Author: Cynthia Kadohata
Reading Level: 6th – 8th Grade
Publisher: Atheneum (S&S)
Edition: Hardcover, 2006
Kadohata’s strength lies in her quiet tone and close-up examination of the main characters’ thoughts and feelings. Weedflower is a perfect example. The readers are intimately familiar with every strand of emotion in Sumiko’s life but the full picture of the time in history is a bit foggy. The fate and experiences of Sumiko’s uncle and grandfather (in the prison camp) is also sketchy at the best. This is in keeping with Sumiko’s young girl perspective. There is no telling if Kadohata had opted to force other pieces of the historical puzzle into the telling, the result would have been a more diluted or intensified tale.
My personal issue with this book is my indifference to Sumiko. I don’t find her particularly inspiring or even likable. Her status as a social outcast seems more self-imposed than forced upon by others and her small triumphs did not stir much admiration in me. I felt impatience and displeasure, rather than empathy, for her. Maybe because she seems way too self-absorbed – which, once again, shows the author’s skill at portraying a realistic person without false glorification. But, I need that glorification. I need to see that she opens her eyes and understands more about what is affecting her people, and not just how miserable her own life is or what’s going in within her immediate environment.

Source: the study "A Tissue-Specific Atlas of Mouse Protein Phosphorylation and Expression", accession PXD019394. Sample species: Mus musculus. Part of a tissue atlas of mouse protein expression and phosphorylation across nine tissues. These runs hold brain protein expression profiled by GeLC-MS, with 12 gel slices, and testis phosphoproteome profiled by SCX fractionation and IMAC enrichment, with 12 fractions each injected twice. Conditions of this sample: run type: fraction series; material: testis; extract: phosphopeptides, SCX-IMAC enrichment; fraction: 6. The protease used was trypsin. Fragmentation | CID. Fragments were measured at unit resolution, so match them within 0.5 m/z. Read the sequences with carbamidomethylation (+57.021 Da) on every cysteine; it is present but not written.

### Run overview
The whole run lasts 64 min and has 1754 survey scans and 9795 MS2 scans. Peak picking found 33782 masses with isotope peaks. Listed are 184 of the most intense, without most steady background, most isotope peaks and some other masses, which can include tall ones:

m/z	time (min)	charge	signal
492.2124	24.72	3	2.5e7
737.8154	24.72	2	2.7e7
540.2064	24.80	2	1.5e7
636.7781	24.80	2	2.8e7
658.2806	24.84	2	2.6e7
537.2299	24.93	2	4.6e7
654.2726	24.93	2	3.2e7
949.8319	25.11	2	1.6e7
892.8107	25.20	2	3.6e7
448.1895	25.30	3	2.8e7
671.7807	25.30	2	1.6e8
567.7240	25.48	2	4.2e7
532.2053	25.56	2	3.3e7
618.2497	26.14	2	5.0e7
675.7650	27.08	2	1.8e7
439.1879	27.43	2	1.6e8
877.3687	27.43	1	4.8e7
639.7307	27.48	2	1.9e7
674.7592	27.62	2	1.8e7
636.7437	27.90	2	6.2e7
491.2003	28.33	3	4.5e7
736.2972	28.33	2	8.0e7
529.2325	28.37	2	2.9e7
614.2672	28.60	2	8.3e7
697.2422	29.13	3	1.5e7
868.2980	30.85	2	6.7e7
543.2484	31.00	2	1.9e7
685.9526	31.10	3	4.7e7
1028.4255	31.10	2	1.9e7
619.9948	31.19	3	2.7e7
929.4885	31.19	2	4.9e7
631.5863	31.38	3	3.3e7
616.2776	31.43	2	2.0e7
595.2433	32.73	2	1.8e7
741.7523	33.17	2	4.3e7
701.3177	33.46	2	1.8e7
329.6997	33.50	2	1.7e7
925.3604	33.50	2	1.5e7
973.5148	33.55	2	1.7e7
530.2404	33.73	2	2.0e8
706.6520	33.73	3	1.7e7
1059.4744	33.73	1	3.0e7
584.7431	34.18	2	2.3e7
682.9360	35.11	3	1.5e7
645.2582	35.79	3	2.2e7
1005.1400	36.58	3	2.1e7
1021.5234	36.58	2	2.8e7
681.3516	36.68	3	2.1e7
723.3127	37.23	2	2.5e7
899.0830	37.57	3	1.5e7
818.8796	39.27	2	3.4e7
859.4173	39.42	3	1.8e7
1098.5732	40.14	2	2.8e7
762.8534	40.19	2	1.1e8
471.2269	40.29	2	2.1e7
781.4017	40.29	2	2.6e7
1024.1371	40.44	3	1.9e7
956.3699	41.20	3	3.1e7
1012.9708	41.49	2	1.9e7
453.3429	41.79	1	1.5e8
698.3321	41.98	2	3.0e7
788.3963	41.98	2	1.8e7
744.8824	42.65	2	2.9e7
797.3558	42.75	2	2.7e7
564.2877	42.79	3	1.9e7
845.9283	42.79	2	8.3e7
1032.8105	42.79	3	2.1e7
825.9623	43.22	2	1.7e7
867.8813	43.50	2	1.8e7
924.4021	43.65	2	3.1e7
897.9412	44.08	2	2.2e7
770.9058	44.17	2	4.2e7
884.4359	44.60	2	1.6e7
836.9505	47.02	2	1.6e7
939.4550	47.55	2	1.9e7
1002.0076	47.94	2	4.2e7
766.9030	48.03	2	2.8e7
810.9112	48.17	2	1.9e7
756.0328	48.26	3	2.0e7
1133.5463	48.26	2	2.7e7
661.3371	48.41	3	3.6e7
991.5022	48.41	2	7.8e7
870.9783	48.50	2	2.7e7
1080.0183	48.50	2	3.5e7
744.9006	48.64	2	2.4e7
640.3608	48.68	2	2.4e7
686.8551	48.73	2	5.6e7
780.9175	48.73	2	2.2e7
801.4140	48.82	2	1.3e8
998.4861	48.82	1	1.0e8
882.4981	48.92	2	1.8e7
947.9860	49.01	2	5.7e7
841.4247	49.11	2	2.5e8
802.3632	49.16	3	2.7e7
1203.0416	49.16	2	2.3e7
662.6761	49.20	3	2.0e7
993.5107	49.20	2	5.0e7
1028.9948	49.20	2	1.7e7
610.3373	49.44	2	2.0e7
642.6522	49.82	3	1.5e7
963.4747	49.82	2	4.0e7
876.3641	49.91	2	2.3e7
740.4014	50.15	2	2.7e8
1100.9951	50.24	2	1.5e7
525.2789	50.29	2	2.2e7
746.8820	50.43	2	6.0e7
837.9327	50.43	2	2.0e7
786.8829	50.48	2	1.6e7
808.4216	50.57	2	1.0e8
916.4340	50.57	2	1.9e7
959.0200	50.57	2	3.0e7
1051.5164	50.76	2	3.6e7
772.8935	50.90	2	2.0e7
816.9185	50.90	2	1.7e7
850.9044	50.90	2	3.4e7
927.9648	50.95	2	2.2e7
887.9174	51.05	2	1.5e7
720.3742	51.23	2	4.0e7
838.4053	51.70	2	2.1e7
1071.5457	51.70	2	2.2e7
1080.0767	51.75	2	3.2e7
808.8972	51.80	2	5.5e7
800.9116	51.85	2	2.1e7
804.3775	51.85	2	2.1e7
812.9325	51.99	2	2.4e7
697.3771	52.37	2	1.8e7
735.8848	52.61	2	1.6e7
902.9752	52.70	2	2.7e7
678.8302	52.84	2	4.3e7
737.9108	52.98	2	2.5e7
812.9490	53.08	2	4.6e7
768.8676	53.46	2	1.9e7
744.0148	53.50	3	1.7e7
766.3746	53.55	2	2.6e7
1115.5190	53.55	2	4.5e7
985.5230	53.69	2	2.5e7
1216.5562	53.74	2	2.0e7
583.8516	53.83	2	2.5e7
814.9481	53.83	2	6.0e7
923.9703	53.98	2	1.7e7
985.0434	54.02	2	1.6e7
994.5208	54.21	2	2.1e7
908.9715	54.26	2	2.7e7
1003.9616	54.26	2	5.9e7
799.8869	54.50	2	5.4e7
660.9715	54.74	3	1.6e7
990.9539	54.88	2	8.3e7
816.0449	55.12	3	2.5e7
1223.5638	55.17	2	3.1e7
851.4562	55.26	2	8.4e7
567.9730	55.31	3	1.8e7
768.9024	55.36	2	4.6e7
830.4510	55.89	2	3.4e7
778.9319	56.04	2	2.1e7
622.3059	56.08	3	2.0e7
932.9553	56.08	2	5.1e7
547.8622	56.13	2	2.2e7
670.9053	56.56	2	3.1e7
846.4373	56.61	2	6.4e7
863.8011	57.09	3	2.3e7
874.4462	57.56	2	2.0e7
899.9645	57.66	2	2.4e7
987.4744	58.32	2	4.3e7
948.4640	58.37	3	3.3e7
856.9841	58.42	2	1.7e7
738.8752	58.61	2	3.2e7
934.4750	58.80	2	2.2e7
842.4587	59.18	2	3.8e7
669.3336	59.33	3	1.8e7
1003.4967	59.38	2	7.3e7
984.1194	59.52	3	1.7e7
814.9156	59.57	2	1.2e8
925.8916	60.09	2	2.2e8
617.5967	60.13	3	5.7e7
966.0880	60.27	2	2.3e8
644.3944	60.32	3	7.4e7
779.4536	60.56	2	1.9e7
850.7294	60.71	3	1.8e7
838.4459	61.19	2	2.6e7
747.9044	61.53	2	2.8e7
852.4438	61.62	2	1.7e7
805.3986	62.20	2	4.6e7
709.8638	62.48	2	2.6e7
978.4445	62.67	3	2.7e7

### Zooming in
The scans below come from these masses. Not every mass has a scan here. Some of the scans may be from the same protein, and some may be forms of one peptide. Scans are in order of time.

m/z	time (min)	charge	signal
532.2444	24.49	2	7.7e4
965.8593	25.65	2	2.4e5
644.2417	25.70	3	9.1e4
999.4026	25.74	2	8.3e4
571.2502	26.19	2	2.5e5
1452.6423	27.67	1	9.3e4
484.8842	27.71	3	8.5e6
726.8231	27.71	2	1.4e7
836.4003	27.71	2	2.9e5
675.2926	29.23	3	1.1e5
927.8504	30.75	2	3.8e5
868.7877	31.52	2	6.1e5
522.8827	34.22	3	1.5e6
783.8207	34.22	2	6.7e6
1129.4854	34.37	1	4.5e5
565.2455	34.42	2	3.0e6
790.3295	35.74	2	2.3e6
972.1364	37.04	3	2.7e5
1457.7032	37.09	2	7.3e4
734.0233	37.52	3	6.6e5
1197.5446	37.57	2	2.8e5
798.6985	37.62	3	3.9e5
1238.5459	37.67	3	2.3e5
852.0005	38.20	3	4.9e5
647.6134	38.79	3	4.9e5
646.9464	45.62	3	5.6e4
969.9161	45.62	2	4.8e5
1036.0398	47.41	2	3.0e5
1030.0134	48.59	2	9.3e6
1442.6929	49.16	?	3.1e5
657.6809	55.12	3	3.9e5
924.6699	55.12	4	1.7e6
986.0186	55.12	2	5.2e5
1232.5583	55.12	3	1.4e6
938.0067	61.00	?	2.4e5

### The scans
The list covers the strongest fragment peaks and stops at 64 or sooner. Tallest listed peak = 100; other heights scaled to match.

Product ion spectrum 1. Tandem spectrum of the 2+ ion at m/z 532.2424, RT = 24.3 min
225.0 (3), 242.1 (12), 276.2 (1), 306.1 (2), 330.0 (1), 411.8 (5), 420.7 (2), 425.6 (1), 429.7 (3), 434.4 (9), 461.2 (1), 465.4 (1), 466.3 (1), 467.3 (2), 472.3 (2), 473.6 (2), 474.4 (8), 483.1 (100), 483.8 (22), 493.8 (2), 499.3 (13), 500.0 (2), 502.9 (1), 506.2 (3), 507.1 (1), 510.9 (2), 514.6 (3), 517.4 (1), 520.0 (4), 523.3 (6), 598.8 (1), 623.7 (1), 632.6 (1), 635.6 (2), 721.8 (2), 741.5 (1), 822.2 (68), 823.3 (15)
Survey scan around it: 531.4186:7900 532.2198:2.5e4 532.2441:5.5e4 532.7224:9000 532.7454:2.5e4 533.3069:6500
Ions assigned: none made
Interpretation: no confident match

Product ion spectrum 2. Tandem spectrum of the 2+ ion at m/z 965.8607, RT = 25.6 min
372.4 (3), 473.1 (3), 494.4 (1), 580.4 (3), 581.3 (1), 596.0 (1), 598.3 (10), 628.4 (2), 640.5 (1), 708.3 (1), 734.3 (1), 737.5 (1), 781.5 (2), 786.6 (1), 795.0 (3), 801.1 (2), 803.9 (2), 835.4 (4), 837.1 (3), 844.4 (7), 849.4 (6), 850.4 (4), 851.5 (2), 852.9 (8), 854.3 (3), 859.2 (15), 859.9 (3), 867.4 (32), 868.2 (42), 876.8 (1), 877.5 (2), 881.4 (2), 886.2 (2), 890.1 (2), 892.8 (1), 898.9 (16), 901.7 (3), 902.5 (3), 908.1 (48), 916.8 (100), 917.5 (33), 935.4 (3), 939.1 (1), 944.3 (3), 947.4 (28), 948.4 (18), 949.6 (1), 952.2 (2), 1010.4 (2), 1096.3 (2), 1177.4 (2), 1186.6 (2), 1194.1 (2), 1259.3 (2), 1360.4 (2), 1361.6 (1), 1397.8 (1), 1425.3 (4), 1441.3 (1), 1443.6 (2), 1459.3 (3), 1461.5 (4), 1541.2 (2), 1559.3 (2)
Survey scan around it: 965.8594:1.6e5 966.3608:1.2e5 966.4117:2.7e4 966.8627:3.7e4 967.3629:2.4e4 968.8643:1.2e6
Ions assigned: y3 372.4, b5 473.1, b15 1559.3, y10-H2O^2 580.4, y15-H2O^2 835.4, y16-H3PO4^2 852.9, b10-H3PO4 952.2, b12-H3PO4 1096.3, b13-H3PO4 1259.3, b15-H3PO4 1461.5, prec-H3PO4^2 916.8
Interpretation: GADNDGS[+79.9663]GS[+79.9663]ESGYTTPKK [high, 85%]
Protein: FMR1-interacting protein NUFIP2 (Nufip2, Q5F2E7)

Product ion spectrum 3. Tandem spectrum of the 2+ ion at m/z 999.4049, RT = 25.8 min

Report from the field: Several people (of Japanese and general Asian descent are troubled by the cover. Their first reaction has been consistent: “No one at a Japanese-American Internment Camp would have worn a kimono! That is entirely inaccurate!” And besides, Sumiko never once wore a kimono throughout the entire story.